10 Print ads to wrap your fishing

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1. Lincoln Aviator

(Offender: Y&R Advertising, Dearborn)

Likening the adrenaline rush derived from handling Manhattan traffic snarls in an SUV to the experience of a bike messenger (who gets that adrenaline rush from avoiding being hit by SUVs) is just, frankly, embarrassingly laughable. And we dare you to find parking.

2. Ketel One

(Offender: M&C Saatchi, Los Angeles)

The ad for the vodka from Nolet Spirits USA doesn't identify the product, uses a stodgy font, and leaves most of a full page of newsprint blank. So understated Ketel One could save some trees and stop running these ads.

3. Embassy Suites Hotels

(Offender: Omnicom's TBWA/Chiat/Day, New York)

Of all the amenities a hotel can offer, an indoor atrium that looks like an airport terminal doesn't strike us as standout. We'd be more likely to book a room for the free breakfast and free happy hour.

4. Clorox

(Offender: Omnicom's DDB Worldwide, San Francisco)

Now we produce "body soil"? As if we don't have enough to worry about, now we have to fear the microbes from our own bodies. Fear-mongering in this day and age seems misguided at best. What ever happened to whiter whites?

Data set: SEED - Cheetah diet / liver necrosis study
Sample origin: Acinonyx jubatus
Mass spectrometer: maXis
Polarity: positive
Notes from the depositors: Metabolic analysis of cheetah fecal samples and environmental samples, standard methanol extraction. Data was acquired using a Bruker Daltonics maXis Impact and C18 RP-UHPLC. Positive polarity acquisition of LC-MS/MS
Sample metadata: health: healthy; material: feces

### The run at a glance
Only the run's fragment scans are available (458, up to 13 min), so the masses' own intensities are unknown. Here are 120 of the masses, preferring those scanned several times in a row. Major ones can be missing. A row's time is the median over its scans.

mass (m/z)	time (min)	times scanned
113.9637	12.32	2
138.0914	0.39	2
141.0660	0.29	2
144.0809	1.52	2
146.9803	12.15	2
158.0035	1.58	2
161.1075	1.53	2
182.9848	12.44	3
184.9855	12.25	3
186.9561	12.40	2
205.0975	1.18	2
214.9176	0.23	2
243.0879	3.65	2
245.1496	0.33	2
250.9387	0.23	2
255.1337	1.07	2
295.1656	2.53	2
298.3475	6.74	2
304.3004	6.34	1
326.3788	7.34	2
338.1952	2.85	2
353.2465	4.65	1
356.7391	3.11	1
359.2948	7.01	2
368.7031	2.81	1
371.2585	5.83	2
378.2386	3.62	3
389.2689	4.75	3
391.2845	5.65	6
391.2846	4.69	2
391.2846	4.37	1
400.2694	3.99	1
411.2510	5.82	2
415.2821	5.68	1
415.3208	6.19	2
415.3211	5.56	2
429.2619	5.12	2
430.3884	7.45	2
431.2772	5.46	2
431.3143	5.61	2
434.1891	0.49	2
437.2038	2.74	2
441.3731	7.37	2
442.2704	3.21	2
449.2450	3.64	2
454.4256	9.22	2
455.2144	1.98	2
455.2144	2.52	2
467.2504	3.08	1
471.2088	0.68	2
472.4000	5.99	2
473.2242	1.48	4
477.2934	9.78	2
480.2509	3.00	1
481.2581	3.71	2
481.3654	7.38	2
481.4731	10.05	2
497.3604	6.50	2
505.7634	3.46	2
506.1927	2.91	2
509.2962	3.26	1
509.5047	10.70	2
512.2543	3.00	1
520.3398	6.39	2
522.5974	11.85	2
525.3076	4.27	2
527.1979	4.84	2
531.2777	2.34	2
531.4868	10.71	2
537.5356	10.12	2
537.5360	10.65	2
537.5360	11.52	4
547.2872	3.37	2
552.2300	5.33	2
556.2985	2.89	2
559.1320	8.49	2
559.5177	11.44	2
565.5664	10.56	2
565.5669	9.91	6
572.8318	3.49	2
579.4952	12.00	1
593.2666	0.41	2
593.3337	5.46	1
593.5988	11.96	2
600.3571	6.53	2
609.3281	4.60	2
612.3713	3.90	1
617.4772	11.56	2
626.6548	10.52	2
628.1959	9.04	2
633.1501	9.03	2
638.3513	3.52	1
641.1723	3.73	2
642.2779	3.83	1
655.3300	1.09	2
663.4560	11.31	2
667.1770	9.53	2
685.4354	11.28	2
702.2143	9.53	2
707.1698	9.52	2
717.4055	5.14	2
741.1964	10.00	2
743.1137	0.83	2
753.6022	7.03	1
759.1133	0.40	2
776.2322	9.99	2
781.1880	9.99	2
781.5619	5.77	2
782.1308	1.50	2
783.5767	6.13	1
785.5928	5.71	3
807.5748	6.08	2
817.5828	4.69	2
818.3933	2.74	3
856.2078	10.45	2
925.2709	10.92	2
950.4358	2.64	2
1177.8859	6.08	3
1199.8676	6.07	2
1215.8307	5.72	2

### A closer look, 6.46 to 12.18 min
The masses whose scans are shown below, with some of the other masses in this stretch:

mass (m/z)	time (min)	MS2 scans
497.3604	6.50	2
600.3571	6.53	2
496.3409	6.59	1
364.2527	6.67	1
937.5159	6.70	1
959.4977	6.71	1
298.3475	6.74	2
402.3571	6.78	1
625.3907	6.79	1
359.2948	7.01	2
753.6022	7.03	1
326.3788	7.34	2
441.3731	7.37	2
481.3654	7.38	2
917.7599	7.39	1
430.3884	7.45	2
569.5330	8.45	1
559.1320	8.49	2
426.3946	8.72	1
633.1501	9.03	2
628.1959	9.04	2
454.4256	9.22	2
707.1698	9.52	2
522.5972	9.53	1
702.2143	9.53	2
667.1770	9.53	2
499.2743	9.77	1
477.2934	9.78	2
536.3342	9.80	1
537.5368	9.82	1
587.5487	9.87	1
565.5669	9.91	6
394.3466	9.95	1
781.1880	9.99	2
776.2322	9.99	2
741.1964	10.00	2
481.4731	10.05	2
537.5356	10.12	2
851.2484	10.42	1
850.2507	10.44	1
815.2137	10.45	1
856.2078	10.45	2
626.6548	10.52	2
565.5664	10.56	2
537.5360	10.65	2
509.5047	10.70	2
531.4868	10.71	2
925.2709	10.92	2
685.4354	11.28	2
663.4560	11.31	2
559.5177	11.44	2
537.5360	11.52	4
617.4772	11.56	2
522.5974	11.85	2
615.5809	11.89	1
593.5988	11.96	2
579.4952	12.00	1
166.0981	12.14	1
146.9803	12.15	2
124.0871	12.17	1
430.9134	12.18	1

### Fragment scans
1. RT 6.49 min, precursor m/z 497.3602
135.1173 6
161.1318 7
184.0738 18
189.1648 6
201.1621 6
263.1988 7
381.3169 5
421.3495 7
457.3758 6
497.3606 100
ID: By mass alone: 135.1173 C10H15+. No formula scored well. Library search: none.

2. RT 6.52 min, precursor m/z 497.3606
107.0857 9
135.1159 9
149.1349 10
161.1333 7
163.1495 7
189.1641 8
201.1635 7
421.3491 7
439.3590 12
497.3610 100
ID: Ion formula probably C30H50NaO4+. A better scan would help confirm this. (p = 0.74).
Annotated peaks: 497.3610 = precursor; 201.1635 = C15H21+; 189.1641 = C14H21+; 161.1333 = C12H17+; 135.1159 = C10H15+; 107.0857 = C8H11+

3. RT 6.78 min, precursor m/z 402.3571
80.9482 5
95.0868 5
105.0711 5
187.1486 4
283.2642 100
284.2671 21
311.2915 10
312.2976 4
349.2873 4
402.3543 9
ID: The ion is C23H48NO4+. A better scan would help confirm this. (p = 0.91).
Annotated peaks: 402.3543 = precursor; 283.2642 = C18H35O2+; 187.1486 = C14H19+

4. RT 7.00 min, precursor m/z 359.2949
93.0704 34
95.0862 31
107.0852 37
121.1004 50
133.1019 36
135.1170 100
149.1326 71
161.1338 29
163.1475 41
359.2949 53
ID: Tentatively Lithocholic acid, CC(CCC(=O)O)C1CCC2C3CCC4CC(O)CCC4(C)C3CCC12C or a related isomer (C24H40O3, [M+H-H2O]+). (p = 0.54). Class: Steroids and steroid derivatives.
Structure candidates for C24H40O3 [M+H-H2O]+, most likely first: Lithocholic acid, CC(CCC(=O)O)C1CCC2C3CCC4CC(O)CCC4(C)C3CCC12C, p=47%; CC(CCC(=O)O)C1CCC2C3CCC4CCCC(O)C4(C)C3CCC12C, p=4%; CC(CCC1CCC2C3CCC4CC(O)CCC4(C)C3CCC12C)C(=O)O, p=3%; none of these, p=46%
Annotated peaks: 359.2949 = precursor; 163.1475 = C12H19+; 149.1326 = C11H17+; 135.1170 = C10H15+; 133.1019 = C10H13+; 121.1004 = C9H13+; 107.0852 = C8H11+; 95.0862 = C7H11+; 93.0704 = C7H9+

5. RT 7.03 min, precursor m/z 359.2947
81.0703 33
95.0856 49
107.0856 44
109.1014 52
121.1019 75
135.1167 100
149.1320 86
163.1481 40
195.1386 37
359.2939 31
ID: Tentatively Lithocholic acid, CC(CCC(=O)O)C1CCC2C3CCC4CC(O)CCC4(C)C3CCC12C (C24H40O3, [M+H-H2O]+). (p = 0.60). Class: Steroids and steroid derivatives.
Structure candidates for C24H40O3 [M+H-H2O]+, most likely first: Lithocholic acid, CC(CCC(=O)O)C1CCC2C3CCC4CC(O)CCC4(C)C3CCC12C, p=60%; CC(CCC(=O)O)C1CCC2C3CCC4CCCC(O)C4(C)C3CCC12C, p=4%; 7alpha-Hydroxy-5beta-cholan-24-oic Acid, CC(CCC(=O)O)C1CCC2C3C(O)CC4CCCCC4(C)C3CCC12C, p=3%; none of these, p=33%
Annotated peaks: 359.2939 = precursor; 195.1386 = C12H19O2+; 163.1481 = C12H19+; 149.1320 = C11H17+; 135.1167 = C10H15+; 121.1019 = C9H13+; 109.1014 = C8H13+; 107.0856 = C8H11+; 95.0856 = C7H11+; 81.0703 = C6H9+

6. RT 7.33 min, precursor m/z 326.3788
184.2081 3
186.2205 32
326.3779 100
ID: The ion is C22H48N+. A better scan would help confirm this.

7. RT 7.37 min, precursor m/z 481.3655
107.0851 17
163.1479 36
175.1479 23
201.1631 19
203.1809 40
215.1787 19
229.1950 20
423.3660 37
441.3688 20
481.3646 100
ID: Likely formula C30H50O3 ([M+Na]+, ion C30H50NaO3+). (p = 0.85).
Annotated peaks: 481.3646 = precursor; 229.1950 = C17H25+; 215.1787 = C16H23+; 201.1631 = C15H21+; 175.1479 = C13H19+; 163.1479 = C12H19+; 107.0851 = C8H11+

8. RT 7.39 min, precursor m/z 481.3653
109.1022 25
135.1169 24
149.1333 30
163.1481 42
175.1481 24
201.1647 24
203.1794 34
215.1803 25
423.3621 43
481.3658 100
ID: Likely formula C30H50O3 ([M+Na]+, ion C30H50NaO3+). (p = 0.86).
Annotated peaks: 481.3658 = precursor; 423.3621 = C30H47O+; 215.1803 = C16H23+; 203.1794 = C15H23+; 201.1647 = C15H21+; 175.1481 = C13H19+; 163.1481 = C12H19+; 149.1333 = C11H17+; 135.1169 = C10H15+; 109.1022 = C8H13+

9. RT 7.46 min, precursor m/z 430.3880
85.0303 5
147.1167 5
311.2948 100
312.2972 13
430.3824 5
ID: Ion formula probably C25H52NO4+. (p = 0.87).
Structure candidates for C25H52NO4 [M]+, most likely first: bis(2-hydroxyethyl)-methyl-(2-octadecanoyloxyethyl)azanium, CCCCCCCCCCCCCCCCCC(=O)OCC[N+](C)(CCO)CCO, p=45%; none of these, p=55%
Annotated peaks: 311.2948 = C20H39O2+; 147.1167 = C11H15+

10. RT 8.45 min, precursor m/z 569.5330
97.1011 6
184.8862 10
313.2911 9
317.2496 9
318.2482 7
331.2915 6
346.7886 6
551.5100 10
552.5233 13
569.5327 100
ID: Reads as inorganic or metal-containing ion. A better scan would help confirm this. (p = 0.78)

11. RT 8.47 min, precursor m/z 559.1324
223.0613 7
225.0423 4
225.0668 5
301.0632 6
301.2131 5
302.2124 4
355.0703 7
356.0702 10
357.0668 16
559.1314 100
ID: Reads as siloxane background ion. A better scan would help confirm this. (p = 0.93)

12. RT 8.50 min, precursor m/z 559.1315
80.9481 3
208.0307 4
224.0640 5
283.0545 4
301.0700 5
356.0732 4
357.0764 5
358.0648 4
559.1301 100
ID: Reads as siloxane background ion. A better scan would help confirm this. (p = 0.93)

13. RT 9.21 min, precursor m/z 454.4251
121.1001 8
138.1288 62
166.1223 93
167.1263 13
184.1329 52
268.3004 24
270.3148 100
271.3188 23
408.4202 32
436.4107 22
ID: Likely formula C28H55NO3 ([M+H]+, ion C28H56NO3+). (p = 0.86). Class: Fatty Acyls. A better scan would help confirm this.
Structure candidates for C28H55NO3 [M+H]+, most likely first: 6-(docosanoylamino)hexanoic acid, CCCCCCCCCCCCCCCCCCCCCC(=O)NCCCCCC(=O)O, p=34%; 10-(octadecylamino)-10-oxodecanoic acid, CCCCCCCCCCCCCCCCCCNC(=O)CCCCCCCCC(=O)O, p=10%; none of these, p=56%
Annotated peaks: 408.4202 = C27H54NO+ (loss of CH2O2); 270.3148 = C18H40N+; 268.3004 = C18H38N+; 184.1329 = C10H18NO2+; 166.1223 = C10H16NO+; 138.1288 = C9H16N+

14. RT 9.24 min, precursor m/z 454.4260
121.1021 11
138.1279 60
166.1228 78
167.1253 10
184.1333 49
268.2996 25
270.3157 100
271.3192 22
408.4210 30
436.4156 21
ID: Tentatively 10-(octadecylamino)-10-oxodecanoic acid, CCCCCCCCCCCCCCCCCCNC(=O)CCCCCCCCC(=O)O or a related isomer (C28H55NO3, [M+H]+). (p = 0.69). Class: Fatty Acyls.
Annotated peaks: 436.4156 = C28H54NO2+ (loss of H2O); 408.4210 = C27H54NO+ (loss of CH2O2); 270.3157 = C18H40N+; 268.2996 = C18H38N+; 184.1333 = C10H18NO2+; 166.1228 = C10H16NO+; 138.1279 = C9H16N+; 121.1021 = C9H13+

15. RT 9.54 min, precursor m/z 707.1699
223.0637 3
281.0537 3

5. Jacob & Co.

(Offender: Omnicom's Arnell Group)

That's some serious bling. This ad for a diamond-encrusted "five-time-zone watch" strikes us as so ugly, crass, and over-the-top, we find it hard to believe this is the best bauble the jeweler has to offer.

6. Hermes

(Offender: Publicis Groupe's Publicis et Nous, Paris)

Granted, luxury goods advertising doesn't often make a lot of sense, but the tagline: "Everything changes but nothing changes" relates to being nude and carrying several Hermes handbags how?

7. Speak Gold

(Offender: BBH, London)

If the gold industry wants to compete with the diamond industry as the gift of love, they better start ripping them off better. Whereas the diamond positioning makes the gem a symbol of enduring love, the take-away from these ads: You can buy love, if gold is involved.

8. Baby Phat

(Offender: Phat Farm in-house in conjunction with photographer Bill Diadato)

Glamour never looked so ... well tawdry. While black and white usually elevates the ordinary to iconic status, its use here just makes it seem they couldn't afford to pay for color.

9. iRiver H 300 Series

(Offender: iRiver, in-house)

Seems the creative brains behind this ad for a me-too iPod from iRiverAmerica figured the best way to sell an MP3 player when everyone really wants a super cool iPod is to get some babes who might be girlfriends to share one.

10. Captain Morgan

(Offender: Grey Worldwide, New York)

Oh what will that crazy captain do next? Draw a mustache on a voter? Noted one commentator on Print Critic.com, "Art direction with masking tape is as tired as `the party' with `the party' booze puns."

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